Then out of the storm of my indignation,
It comes to me –

Your whisper

Love your enemies, resist them not,
And pray for them tonight;
For they reflect my image too,
Just like you and yours.

Such madness, Lord, who can endure?
Bring justice, wrath, extinction!
Avenge this evil quickly now,
Be true to who You are!

And then I hear a frightful thing:
A long and silent pause.
It hangs there like a dreadful fog
Before You speak again.

You were once my enemy
You struck me on the cheek
I turned my head the other way
You thought me far too meek.

jesus-cross

A crown of thorns you pressed into
My head until it bled.
You drove the nails into my hands
Then deep into the wood.

You mocked me while I gasped for air,
You dared me to display
Some proof of my divinity,
Some reason to obey.

And though I hung in agony,
Receiving spit and scorn,
I prayed for you, My Enemy,
Forgiveness, grace, and mercy.

“His blood be on us and on our children,”
Chanted it, you did.
This was indeed my will for you,
Just not the way you meant. 

For though my blood was shed by you,
My life I freely gave you.
So though you took it eagerly,
Your sins it washes clean.

Now quickly, intercede for them,
As I did for you,
That strongholds, not their souls, would be
Pulled down, destroyed, and crushed. 

You fight not flesh and blood, you see,
But dark and unseen powers;
So take up heavenly weapons now,
Put on the armor of God. 

Pray until you see the light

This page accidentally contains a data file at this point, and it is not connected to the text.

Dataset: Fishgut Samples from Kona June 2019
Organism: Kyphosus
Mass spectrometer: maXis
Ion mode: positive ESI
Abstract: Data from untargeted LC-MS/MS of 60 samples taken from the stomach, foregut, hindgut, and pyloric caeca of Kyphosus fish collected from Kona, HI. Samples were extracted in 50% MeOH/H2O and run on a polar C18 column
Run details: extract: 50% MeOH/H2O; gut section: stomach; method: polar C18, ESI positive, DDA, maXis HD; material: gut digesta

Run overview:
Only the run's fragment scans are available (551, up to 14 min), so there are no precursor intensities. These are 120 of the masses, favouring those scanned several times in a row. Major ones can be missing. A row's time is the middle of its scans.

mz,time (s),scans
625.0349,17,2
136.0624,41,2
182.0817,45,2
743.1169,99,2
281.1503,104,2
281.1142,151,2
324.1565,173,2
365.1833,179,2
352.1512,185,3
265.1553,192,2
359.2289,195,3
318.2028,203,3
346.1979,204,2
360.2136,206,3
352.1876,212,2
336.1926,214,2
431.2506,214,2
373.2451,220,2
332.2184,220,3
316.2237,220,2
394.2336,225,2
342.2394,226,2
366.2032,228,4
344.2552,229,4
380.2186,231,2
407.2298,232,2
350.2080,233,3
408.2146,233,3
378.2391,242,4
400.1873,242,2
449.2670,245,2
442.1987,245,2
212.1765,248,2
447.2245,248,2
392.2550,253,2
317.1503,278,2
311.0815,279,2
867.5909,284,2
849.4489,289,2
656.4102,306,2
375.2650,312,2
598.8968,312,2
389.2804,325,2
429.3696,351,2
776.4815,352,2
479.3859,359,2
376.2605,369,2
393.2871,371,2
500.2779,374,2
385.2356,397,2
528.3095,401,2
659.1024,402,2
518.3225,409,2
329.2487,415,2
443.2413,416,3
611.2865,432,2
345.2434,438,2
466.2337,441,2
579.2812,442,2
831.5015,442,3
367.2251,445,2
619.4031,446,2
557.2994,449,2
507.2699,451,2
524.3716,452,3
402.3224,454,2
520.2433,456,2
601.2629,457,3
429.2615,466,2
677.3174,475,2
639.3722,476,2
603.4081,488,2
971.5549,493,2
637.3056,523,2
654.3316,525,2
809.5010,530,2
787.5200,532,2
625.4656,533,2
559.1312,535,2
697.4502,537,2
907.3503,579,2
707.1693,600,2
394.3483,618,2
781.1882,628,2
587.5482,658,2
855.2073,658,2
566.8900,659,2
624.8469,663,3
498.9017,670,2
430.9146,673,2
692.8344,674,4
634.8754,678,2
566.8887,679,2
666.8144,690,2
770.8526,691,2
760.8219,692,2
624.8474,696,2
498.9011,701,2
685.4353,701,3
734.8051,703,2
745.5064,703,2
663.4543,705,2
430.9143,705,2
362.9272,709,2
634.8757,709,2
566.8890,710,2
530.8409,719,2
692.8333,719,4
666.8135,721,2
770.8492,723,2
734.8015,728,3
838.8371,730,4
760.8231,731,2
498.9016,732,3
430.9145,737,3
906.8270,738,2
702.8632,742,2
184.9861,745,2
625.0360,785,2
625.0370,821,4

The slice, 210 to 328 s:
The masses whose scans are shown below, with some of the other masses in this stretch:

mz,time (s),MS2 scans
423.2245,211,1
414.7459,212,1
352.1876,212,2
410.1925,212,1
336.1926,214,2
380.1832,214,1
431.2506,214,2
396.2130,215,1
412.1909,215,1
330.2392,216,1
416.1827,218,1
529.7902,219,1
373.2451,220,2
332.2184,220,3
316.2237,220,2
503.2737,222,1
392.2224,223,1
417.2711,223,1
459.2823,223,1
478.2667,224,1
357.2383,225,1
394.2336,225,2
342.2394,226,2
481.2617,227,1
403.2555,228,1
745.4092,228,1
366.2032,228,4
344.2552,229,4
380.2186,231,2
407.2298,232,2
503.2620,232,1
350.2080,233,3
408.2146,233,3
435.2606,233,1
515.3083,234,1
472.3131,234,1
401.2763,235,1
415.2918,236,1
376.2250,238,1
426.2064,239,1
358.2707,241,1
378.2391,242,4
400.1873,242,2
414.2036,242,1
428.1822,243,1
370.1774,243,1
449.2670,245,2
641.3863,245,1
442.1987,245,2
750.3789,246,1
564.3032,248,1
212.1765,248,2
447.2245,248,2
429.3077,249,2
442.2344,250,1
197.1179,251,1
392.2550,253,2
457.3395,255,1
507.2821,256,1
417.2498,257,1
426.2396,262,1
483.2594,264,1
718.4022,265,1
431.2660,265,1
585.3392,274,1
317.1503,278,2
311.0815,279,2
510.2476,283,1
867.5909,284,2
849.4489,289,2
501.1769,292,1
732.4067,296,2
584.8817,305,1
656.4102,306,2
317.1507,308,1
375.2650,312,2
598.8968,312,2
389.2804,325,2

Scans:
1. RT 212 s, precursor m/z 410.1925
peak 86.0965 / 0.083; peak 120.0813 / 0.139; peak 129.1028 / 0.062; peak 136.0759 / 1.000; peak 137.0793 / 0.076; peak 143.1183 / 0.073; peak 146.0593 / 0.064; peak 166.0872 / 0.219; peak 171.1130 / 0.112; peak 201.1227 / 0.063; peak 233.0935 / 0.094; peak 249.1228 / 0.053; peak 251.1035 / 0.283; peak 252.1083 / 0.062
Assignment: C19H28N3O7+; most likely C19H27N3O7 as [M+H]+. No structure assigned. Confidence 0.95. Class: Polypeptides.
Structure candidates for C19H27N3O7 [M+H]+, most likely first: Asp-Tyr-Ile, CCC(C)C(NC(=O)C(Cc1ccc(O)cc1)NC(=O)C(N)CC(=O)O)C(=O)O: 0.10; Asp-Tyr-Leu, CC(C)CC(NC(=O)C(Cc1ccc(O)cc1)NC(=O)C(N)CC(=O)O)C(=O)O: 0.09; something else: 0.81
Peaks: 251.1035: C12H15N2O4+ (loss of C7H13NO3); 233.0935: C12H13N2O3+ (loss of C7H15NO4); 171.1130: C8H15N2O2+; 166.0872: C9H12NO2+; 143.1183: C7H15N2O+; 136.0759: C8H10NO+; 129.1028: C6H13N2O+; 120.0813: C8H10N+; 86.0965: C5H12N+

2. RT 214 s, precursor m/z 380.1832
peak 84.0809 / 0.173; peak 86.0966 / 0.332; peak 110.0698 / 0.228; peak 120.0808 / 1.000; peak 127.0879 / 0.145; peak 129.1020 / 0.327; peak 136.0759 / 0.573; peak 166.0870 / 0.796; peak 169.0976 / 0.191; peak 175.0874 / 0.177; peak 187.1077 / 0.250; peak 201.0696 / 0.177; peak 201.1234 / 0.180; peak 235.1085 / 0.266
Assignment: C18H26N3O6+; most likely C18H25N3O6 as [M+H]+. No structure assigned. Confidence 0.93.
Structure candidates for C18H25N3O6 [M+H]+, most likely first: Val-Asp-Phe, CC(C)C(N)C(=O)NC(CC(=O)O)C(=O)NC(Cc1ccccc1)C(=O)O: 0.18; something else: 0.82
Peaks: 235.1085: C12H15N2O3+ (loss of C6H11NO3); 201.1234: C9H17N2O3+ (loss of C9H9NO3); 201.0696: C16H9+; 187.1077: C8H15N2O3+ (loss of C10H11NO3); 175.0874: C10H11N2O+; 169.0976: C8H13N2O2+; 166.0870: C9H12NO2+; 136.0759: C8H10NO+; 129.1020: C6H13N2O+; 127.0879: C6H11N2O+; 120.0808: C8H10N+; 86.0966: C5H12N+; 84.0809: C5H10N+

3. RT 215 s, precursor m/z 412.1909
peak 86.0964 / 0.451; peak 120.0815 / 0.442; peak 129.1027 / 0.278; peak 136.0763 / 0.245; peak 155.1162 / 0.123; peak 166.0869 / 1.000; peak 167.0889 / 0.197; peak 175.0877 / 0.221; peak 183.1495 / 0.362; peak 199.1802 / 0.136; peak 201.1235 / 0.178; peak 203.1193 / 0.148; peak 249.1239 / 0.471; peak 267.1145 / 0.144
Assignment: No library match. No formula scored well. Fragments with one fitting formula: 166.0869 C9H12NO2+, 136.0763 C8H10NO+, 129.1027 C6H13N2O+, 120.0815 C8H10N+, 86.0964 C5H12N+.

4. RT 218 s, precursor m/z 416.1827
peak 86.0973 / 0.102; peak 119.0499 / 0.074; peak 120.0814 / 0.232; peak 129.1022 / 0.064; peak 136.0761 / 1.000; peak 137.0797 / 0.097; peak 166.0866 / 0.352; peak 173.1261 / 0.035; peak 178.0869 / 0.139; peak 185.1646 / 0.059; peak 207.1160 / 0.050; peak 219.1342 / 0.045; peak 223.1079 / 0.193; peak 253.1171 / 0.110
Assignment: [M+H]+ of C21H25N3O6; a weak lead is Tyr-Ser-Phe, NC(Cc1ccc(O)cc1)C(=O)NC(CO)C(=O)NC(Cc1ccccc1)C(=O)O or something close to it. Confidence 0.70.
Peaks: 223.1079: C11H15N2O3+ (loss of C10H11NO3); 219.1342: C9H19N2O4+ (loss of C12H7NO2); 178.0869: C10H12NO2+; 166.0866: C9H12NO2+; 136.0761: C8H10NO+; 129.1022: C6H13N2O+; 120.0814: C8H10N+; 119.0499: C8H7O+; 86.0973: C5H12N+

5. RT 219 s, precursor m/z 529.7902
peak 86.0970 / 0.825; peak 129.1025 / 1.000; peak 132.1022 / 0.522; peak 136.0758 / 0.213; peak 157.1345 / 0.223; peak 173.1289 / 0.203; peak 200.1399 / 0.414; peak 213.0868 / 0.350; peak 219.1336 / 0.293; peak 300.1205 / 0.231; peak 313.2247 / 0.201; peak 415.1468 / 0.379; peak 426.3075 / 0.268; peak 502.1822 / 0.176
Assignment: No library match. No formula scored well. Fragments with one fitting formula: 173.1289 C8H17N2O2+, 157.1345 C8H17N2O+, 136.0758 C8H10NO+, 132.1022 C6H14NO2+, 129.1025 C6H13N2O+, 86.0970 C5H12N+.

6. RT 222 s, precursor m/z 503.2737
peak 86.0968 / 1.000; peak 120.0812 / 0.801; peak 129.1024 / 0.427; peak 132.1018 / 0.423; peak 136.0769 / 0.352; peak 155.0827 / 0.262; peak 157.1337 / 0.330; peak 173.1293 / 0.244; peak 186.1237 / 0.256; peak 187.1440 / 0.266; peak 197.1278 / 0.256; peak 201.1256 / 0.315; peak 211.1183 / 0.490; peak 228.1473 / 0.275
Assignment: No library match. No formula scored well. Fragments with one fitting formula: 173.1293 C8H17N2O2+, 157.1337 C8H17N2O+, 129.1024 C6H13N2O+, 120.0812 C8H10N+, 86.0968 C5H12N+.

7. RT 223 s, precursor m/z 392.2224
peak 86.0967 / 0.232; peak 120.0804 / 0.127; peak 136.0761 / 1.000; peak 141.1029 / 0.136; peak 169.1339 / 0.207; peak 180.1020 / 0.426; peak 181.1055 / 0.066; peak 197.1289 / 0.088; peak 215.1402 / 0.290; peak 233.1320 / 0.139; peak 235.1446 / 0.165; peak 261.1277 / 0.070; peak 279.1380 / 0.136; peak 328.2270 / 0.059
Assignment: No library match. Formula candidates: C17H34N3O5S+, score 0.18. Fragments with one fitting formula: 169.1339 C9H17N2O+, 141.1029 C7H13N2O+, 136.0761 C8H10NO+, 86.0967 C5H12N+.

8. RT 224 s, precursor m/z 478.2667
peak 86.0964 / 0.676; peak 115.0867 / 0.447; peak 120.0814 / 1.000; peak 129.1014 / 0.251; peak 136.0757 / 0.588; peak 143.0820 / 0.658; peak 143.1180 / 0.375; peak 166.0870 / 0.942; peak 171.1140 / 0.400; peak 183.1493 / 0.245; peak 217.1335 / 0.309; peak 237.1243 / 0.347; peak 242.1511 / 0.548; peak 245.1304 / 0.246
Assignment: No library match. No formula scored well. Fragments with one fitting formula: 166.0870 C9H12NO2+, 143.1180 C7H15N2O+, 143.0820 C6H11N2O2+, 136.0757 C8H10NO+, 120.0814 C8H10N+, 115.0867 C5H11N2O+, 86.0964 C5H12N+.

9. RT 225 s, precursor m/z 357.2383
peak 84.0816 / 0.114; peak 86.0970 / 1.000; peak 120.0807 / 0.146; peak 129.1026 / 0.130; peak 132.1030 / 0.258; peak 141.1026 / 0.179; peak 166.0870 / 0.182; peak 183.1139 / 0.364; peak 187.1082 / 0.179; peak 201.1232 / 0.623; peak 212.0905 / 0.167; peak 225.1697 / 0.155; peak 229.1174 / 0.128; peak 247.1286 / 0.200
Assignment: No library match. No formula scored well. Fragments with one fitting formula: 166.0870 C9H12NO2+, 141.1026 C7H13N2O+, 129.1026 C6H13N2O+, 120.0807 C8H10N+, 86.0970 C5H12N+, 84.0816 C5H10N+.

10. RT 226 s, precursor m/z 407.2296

Break through the darkness and the night;
Your labor and travail will bring
My Kingdom to the earth.

Trembling, now I understand
I am no more than they;
I killed the King of Glory,
We killed You – They and I.

Yet love You freely offered me,
And love You offer Them,
Your Kingdom comes not by the sword,
But by a foolish Cross.

Your Kingdom come,
Your will be done,
On earth as it is in heaven.
Lord have mercy, Christ have mercy,
Lord have mercy now.

Spirit of the Sovereign Lord,
Anoint and send your servants
To starving men who feed upon
The carcasses of others.

ISIS3213121773200731.jpg

ISIS preparing to behead Syrian military personnel and a French national

Bind up the wounds that fuel their hate,
Their thirst insatiable,
And fill them with the fullness of
Your living water springs.

Child_Training_Camps_ISIS

Children being trained at terrorist camps in Syria

They who have imprisoned are
Imprisoned in their minds.
Remove the veil of thick deception,
Set these captives free.

I pray for your lambs, taken by them,
I pray for the strength of their hearts,
I pray that Your Words would be given to them
To proclaim as Your Spirit imparts.

Infuse with power, even now,
The witness of your martyrs,
And by it usher in this day